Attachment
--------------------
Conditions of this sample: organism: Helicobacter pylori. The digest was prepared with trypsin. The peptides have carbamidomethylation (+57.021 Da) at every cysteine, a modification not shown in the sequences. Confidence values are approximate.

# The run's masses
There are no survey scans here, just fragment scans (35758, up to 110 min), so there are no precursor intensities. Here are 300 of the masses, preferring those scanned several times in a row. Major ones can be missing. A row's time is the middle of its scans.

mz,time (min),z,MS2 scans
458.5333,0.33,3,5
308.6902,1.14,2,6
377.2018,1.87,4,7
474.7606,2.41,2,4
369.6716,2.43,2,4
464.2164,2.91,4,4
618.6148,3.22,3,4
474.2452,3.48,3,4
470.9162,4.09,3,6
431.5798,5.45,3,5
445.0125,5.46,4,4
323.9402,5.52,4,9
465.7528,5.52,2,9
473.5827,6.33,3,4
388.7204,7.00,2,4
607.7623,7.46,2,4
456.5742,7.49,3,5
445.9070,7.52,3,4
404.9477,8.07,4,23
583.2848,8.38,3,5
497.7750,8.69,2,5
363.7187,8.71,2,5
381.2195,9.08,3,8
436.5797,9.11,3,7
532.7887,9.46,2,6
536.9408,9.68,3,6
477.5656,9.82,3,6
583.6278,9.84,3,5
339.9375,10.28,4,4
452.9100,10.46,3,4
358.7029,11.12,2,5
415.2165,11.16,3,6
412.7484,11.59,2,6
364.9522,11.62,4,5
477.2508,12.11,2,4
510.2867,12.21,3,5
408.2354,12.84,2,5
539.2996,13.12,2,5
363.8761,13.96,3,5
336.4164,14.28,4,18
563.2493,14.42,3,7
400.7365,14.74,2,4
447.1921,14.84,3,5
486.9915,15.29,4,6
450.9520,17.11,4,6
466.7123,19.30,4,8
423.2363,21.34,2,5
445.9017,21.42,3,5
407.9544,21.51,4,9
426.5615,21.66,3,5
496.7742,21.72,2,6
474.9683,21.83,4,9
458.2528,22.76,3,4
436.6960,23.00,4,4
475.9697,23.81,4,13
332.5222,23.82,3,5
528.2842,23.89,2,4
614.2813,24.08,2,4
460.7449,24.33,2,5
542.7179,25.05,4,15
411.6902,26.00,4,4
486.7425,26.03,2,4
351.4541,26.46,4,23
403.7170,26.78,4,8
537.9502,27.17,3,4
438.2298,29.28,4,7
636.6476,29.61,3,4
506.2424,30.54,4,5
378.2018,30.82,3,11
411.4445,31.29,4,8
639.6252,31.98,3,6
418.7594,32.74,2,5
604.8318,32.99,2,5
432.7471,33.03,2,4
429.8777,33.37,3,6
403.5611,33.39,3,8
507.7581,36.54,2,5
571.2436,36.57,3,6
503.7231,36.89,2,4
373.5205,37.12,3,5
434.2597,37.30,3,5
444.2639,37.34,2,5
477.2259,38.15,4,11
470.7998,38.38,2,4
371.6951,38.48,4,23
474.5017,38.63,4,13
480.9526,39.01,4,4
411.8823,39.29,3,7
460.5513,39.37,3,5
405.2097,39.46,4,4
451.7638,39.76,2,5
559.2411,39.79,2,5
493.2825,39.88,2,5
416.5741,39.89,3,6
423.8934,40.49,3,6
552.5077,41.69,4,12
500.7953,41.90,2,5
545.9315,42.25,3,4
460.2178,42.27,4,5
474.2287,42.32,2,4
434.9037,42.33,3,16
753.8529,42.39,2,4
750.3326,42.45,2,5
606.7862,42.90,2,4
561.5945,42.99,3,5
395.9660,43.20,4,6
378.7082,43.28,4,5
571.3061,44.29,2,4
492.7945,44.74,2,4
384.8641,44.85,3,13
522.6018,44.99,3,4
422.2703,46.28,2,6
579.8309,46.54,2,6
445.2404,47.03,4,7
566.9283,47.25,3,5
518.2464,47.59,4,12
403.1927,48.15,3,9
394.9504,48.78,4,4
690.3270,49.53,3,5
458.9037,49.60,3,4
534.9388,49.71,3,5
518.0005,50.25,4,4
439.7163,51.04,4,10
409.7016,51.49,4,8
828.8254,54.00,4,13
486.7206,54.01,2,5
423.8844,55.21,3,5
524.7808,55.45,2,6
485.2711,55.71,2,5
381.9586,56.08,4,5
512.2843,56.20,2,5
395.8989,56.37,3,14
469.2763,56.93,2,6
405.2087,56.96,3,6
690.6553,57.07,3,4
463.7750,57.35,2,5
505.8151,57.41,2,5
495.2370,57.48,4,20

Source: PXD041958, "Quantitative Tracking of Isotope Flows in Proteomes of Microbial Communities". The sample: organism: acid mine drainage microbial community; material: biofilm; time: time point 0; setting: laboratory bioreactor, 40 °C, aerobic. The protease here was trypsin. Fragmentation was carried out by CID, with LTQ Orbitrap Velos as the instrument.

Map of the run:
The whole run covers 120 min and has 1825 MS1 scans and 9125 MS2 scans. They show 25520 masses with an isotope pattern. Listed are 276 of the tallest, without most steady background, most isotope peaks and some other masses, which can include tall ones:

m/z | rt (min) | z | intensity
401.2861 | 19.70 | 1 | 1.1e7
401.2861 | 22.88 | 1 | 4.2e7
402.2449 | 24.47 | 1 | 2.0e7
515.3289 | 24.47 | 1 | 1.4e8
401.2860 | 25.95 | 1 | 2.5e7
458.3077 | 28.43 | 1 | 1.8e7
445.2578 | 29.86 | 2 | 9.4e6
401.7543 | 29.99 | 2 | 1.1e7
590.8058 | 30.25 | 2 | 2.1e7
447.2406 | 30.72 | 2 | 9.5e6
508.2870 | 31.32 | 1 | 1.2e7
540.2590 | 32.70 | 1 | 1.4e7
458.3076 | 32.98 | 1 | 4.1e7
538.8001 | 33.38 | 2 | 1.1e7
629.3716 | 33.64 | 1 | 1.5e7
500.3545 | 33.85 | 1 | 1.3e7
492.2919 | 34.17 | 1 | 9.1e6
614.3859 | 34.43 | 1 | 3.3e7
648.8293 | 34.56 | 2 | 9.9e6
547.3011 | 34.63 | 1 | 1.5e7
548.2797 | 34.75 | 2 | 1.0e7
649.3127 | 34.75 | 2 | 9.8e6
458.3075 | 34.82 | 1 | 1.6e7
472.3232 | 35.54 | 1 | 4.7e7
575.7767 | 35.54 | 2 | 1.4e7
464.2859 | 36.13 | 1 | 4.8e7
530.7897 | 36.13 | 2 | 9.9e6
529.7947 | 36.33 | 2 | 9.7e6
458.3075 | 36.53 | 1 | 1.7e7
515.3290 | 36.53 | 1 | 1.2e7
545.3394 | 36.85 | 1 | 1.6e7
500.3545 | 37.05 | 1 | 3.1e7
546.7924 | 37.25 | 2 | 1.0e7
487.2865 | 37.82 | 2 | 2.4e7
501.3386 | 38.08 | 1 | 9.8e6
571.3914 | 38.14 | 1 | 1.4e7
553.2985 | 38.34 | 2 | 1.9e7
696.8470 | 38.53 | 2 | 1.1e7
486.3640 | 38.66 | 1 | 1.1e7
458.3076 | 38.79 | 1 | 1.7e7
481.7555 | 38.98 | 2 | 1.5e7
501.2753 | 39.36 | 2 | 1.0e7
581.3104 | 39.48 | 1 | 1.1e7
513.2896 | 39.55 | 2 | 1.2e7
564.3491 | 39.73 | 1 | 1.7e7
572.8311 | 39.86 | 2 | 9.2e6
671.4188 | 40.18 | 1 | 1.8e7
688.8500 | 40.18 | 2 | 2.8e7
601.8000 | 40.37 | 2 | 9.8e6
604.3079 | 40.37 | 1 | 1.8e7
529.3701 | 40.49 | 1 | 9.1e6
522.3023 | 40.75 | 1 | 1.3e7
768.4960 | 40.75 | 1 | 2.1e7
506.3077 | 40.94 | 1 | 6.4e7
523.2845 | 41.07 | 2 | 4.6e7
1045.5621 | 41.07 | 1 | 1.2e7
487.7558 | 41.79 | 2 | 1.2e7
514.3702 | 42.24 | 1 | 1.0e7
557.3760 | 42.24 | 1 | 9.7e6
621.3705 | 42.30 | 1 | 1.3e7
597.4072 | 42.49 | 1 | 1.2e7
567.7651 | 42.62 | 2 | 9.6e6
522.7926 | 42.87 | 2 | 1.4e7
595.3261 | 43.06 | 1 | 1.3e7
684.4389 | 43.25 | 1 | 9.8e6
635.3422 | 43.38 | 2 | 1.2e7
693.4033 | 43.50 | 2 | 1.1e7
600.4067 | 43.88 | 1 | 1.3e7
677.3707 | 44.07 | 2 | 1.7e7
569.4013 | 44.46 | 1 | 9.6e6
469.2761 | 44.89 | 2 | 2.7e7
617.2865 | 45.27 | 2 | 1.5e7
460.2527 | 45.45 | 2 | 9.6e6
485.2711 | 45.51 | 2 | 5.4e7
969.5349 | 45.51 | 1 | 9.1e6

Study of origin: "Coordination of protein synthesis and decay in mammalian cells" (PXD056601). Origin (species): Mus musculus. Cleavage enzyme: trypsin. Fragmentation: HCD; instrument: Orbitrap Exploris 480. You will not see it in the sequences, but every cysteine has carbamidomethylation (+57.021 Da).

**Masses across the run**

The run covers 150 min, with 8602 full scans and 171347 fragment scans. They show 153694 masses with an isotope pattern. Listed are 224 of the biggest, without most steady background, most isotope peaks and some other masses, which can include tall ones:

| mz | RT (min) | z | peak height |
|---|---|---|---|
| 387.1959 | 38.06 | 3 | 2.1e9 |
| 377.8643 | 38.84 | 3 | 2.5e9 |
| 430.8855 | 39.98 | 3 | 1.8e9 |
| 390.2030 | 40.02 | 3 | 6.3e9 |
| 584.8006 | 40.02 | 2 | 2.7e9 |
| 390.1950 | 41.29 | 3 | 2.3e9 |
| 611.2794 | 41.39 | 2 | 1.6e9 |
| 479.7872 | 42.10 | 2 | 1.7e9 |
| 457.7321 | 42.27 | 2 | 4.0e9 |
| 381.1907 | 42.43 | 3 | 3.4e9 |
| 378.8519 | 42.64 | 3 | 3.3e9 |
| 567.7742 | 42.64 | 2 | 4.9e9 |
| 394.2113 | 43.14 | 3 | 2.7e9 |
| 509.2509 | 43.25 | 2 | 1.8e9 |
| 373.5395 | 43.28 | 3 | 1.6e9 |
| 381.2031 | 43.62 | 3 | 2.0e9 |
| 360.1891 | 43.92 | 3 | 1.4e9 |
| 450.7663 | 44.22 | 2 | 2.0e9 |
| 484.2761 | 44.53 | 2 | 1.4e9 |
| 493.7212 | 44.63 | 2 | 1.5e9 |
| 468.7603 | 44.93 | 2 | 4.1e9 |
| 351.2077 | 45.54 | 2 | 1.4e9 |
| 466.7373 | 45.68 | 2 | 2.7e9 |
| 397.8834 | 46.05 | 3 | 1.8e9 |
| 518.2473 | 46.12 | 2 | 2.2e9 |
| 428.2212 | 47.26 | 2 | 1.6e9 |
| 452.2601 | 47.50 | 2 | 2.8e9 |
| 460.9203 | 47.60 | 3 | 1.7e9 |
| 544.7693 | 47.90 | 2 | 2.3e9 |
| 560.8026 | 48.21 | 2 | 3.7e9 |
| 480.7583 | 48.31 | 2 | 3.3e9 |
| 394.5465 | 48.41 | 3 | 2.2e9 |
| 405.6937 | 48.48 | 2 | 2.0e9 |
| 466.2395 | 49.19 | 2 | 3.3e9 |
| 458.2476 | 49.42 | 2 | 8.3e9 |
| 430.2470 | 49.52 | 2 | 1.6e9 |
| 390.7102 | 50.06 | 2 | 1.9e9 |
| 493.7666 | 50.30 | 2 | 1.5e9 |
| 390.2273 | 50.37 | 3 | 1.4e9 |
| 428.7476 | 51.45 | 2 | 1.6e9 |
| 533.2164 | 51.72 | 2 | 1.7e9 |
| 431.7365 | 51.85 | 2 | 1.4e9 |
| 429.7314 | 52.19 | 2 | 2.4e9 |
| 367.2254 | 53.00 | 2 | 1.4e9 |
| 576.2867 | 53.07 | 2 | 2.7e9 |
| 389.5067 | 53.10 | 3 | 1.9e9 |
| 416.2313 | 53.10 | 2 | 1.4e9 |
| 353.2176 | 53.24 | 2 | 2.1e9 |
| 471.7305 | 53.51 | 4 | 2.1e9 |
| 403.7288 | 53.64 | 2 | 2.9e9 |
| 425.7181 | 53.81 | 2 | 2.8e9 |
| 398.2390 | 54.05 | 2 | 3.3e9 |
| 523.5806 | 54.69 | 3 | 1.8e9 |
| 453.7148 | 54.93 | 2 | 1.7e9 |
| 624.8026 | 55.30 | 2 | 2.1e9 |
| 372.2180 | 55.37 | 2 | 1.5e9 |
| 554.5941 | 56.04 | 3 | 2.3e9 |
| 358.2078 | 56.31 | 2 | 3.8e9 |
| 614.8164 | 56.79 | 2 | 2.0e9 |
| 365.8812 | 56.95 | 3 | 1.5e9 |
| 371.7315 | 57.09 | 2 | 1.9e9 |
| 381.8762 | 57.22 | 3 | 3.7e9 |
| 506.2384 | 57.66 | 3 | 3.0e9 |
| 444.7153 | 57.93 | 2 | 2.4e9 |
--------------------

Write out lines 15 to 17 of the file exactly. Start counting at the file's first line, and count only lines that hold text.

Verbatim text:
445.0125,5.46,4,4
323.9402,5.52,4,9
465.7528,5.52,2,9